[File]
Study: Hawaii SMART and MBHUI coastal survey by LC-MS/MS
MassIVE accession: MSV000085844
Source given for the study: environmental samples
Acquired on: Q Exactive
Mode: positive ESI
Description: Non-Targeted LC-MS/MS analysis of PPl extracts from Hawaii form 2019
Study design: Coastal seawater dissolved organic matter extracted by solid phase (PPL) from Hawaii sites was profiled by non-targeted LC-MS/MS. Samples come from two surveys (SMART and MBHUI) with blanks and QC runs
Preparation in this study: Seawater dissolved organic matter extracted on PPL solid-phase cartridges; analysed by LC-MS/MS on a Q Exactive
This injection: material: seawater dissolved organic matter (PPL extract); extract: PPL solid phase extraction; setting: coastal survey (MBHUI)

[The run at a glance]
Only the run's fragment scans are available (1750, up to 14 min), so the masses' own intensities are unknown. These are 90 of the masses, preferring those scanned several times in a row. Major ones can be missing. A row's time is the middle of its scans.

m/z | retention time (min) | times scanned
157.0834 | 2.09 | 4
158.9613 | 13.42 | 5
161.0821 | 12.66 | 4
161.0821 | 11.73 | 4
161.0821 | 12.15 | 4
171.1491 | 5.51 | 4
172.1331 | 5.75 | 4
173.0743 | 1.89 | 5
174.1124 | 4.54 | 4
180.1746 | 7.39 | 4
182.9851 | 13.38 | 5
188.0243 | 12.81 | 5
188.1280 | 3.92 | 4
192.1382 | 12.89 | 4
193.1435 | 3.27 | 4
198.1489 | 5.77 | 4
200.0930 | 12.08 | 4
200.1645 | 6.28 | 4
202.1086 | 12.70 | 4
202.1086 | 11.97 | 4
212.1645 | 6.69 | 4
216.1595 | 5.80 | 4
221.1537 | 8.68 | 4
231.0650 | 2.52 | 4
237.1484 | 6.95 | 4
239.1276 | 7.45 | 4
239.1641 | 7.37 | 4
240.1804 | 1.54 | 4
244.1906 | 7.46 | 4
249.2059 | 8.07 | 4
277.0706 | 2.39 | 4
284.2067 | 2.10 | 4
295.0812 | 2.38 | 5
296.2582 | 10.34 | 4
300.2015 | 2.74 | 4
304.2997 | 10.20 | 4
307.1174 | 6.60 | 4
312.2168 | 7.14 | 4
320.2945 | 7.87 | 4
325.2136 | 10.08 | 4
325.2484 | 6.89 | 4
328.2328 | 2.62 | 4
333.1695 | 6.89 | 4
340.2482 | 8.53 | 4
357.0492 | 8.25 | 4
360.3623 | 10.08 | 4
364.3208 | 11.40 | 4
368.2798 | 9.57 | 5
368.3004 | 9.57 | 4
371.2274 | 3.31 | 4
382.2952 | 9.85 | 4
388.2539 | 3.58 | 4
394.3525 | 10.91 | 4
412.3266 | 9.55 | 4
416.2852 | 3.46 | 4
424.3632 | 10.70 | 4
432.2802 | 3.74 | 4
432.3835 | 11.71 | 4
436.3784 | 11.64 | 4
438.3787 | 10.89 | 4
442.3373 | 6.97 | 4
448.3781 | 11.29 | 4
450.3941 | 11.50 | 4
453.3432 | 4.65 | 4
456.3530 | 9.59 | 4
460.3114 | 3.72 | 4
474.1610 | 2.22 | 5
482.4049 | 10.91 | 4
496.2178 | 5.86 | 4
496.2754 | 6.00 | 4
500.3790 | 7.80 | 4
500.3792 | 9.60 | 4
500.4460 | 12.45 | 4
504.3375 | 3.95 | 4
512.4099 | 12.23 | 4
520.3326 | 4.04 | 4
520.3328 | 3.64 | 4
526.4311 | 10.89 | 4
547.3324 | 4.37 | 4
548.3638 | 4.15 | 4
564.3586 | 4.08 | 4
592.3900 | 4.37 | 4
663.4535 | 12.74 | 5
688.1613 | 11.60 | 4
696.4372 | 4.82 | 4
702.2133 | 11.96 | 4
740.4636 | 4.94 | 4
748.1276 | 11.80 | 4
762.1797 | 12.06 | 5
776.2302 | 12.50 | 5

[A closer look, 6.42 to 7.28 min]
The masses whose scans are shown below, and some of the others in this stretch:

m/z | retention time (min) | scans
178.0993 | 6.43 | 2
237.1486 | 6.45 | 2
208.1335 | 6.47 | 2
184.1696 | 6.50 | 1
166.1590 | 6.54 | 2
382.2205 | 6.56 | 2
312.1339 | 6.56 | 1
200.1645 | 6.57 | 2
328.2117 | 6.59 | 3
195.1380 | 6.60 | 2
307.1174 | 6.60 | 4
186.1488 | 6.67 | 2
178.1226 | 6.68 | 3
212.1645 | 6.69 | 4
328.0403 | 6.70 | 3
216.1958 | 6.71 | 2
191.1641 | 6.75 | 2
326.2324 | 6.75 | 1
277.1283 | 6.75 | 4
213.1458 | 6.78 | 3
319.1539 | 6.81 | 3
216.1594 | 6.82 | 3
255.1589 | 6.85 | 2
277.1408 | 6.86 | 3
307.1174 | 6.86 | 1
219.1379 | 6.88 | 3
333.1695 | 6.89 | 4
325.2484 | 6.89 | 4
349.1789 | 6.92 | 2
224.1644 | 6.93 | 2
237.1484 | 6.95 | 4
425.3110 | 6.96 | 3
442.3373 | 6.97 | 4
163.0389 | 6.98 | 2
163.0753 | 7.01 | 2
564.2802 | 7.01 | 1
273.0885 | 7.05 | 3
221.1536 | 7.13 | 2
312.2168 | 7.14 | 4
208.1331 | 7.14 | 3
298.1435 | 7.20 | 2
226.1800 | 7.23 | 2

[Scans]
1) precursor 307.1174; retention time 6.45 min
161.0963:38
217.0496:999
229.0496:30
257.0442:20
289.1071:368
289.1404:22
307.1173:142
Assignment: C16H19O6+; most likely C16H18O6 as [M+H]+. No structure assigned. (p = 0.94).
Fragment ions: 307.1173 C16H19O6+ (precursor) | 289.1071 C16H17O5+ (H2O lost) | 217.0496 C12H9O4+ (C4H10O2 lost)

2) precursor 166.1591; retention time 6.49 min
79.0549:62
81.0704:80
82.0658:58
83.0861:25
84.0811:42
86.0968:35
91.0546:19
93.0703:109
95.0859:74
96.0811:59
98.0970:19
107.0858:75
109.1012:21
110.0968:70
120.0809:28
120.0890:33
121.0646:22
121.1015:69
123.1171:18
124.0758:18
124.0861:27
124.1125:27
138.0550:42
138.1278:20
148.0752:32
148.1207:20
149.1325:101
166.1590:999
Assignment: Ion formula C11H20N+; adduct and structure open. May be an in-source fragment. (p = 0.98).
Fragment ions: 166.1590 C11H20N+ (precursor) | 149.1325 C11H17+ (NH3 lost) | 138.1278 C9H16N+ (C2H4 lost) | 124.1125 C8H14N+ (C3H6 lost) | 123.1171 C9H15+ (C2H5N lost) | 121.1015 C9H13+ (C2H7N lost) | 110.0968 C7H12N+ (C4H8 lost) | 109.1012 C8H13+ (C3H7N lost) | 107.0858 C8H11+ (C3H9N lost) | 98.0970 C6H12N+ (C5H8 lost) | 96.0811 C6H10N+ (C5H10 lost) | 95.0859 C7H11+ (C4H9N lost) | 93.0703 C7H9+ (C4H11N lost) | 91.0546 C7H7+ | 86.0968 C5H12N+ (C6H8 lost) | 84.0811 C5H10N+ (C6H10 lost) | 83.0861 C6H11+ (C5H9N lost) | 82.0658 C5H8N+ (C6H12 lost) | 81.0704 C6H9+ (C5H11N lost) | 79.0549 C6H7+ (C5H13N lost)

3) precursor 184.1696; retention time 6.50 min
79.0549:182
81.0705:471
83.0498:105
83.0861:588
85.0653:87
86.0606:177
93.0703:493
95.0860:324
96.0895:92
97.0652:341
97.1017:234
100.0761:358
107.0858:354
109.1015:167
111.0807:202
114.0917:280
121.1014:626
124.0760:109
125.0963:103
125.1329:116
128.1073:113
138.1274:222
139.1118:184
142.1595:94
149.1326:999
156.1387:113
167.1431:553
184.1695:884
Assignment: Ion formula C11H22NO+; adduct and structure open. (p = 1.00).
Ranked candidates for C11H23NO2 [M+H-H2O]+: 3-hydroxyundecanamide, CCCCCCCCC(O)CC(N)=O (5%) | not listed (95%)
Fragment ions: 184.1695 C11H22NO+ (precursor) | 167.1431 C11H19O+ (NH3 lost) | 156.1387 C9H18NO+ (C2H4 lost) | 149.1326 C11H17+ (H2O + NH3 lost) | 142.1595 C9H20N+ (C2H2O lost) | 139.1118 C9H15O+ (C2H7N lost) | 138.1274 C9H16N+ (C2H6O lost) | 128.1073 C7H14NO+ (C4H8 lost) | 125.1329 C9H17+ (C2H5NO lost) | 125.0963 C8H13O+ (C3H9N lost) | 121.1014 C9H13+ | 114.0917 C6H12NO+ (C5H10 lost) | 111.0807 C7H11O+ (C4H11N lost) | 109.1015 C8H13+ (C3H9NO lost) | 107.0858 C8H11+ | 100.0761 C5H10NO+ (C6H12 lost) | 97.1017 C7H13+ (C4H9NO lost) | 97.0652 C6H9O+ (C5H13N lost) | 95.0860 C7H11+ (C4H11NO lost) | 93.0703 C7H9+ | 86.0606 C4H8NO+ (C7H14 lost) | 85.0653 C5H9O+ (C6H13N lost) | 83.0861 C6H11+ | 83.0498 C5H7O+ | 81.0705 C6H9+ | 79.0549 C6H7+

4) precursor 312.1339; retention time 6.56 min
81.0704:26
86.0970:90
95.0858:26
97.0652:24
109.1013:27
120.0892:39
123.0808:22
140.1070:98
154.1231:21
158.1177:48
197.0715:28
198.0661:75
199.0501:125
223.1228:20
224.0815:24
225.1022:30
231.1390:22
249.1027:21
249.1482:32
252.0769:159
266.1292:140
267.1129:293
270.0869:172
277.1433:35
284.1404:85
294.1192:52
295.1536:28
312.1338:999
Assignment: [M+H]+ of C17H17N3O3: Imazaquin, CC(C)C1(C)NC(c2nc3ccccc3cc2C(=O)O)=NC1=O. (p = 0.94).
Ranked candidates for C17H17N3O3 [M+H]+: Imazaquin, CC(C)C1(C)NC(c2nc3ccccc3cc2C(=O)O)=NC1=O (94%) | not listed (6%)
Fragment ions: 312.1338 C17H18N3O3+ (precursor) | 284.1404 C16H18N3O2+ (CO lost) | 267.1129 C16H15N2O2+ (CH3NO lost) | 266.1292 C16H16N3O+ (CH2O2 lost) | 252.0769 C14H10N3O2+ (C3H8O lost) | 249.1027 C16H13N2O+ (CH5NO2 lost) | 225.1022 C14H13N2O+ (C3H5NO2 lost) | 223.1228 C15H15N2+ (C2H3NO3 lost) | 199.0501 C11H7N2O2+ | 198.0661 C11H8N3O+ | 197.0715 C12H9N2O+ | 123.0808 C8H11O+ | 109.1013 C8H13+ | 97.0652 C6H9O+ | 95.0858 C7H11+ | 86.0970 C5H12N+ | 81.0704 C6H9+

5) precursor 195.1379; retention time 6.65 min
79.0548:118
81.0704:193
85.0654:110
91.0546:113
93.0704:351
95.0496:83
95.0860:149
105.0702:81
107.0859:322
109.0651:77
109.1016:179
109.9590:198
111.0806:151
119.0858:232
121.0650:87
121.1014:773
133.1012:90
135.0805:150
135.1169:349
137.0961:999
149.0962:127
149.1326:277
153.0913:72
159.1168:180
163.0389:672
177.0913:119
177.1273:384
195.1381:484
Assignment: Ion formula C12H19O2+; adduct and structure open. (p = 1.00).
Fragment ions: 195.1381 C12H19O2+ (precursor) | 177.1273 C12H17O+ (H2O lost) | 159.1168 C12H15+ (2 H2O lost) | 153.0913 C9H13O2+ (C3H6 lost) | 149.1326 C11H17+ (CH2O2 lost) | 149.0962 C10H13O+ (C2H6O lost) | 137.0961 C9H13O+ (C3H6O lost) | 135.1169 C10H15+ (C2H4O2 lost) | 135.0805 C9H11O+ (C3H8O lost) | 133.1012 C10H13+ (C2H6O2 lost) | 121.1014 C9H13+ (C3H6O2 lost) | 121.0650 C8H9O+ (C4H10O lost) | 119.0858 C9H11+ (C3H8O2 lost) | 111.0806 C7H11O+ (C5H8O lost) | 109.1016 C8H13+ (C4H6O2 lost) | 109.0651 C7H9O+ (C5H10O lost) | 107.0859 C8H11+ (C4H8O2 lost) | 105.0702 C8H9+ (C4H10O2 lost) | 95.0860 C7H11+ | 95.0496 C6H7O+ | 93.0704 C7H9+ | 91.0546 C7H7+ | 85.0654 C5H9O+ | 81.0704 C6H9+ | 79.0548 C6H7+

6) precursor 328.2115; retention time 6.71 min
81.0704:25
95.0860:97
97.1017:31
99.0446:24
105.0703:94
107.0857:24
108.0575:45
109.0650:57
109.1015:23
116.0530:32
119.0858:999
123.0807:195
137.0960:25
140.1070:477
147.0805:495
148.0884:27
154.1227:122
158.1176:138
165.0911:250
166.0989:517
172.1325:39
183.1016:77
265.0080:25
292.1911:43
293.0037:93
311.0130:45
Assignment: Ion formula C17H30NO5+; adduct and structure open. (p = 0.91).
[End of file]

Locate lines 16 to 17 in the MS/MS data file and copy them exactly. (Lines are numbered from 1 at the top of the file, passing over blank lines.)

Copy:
161.0821 | 11.73 | 4
161.0821 | 12.15 | 4